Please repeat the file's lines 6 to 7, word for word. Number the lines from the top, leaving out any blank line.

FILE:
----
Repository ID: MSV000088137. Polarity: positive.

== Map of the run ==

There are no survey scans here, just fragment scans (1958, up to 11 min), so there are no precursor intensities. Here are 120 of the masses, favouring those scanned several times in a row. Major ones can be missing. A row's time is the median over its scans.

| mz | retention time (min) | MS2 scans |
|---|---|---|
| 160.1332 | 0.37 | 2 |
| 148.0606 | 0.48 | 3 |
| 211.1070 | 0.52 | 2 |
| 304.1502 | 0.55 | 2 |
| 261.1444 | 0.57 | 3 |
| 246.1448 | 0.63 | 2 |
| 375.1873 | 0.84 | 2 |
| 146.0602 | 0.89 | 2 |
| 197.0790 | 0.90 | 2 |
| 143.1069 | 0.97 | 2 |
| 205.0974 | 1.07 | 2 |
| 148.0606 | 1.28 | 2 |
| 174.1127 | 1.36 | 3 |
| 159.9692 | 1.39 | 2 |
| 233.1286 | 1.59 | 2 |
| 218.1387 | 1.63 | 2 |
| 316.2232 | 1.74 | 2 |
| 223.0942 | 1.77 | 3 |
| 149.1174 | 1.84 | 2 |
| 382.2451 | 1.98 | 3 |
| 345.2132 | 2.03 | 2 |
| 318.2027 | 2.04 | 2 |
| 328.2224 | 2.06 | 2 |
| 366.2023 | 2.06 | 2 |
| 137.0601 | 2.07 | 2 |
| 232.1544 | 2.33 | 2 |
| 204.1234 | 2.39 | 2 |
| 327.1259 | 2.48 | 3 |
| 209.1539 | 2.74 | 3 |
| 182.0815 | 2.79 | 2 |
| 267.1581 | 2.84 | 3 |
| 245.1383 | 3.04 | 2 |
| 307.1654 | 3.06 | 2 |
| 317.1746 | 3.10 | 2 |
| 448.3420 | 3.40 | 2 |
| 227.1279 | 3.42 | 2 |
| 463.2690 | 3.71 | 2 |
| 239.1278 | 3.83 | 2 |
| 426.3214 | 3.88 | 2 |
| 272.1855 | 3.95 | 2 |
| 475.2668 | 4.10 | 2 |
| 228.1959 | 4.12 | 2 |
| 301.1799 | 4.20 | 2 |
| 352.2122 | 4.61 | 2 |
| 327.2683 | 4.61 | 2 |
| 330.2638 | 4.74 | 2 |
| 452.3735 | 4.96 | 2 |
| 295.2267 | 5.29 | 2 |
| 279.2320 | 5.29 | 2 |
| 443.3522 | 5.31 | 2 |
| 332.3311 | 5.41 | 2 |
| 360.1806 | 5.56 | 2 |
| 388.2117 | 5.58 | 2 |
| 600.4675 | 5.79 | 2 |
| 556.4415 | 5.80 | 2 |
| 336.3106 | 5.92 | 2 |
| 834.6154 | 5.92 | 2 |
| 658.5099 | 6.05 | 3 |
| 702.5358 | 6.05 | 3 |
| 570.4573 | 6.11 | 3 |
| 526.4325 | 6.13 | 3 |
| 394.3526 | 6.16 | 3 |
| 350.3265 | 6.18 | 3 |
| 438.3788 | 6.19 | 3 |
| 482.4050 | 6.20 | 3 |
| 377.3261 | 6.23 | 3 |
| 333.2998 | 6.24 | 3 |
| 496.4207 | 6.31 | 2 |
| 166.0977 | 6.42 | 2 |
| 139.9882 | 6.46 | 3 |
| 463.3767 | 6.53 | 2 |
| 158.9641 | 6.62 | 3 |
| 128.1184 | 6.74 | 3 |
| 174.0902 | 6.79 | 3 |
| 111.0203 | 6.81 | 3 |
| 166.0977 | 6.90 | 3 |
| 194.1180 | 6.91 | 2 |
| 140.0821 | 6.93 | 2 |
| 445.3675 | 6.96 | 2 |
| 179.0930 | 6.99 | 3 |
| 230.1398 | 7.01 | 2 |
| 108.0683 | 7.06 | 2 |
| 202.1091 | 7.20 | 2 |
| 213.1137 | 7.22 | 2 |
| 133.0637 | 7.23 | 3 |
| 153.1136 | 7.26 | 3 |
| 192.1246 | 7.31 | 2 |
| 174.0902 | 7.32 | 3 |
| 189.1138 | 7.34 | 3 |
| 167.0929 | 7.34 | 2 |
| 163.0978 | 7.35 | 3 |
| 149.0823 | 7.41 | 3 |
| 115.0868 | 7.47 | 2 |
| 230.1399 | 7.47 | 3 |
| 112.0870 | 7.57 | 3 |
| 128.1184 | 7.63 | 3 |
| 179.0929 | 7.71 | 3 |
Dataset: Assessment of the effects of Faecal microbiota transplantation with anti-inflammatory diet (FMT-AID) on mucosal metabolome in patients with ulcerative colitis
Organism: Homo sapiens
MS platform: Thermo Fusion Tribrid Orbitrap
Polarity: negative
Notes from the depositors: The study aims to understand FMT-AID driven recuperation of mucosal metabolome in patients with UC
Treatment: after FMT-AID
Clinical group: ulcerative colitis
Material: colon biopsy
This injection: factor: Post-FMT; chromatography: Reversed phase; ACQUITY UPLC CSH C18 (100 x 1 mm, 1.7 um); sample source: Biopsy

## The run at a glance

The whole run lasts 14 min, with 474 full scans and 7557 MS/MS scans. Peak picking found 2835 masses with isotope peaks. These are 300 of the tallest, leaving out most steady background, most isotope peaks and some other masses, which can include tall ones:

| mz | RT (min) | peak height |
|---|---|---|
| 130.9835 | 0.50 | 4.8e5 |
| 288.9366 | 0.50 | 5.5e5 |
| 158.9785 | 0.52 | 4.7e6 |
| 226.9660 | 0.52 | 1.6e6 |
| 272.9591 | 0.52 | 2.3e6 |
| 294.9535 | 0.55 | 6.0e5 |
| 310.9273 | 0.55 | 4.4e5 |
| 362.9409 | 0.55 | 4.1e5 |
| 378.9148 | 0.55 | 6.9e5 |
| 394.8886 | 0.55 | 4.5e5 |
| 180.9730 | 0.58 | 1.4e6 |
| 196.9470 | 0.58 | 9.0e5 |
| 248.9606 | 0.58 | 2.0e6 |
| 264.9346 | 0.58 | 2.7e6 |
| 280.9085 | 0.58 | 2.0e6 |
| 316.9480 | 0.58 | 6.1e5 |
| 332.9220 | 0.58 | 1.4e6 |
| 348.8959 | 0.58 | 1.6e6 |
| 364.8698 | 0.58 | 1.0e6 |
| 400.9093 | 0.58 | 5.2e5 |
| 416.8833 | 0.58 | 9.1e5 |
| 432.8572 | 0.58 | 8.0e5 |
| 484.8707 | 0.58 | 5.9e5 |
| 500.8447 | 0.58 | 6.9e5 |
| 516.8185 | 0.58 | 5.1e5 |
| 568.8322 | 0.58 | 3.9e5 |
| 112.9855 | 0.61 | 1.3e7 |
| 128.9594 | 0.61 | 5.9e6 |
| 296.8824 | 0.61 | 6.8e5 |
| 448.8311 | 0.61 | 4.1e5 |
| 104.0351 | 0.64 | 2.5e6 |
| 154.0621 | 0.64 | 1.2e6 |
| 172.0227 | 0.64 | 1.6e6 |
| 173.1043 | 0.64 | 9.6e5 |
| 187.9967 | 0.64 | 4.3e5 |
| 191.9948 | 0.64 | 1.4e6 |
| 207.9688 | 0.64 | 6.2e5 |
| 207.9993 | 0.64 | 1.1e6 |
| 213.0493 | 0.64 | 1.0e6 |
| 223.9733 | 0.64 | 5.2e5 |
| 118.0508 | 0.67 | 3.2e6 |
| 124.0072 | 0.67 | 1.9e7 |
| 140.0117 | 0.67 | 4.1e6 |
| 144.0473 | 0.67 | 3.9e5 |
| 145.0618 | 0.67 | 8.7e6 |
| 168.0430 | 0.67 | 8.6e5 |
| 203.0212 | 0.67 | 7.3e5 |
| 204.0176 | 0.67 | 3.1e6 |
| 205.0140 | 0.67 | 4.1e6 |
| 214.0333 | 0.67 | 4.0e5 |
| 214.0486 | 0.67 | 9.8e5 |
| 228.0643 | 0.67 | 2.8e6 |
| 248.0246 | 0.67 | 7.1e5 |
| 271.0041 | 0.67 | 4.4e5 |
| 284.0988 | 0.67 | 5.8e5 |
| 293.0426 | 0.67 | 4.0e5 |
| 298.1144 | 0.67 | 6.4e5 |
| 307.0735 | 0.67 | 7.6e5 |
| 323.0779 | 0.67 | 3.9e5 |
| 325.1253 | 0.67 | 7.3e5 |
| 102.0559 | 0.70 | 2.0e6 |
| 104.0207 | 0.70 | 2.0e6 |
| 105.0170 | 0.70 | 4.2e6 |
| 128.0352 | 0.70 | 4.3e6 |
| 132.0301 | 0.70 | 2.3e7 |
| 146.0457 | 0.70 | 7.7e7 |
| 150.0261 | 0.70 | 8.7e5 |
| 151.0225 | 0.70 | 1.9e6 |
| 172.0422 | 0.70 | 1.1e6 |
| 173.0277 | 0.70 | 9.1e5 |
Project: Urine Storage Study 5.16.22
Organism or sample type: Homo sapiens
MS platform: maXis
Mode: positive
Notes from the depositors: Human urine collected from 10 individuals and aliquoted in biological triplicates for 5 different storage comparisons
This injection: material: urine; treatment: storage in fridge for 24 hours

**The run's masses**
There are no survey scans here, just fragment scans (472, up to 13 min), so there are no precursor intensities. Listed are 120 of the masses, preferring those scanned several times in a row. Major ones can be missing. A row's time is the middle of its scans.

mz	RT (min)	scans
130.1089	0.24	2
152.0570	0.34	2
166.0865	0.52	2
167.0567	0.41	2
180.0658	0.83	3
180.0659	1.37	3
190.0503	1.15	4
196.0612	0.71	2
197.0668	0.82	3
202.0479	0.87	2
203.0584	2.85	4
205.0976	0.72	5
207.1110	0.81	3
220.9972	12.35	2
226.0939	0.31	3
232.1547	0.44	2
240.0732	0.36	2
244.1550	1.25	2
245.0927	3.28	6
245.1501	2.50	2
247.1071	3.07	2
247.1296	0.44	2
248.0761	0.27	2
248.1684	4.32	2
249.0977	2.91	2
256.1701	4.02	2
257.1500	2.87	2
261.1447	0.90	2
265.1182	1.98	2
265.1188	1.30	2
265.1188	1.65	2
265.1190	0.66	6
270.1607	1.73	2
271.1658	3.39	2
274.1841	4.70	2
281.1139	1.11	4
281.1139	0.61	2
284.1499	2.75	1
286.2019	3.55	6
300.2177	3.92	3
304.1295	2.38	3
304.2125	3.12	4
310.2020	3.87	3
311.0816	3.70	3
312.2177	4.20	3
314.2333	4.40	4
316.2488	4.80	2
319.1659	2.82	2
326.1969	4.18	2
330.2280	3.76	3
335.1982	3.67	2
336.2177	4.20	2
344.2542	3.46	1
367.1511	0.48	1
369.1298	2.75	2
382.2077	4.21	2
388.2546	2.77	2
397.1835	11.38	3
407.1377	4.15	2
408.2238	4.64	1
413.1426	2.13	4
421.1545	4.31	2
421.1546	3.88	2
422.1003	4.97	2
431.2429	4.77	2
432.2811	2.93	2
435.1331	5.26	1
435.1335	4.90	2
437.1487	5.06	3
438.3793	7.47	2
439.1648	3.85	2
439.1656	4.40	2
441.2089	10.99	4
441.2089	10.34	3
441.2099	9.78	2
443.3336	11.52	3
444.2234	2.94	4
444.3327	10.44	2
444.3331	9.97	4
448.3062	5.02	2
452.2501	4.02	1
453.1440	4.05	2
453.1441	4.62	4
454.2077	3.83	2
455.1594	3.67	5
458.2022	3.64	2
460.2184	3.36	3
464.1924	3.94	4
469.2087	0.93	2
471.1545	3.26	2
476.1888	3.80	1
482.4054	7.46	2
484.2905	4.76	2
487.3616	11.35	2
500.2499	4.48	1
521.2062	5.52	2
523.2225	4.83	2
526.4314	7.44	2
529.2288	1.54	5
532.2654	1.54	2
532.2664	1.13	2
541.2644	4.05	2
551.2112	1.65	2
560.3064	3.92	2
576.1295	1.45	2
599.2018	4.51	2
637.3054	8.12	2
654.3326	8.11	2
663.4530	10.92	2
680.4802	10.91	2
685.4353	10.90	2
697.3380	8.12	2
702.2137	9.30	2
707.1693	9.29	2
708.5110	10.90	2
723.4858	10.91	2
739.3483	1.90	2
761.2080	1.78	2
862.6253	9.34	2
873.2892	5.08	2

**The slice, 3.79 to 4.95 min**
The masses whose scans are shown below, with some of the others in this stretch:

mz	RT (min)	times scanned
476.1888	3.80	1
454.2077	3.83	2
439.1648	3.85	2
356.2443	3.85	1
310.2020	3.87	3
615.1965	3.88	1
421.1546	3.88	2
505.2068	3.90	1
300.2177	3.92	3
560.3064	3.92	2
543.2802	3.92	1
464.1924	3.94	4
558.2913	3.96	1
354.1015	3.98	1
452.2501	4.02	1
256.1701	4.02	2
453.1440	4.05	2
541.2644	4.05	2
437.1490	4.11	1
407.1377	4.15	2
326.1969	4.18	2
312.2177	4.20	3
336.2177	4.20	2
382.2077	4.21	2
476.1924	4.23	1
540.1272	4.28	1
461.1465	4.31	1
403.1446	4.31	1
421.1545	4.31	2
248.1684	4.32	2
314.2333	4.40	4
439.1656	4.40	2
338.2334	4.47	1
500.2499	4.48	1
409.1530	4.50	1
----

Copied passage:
| 160.1332 | 0.37 | 2 |
| 148.0606 | 0.48 | 3 |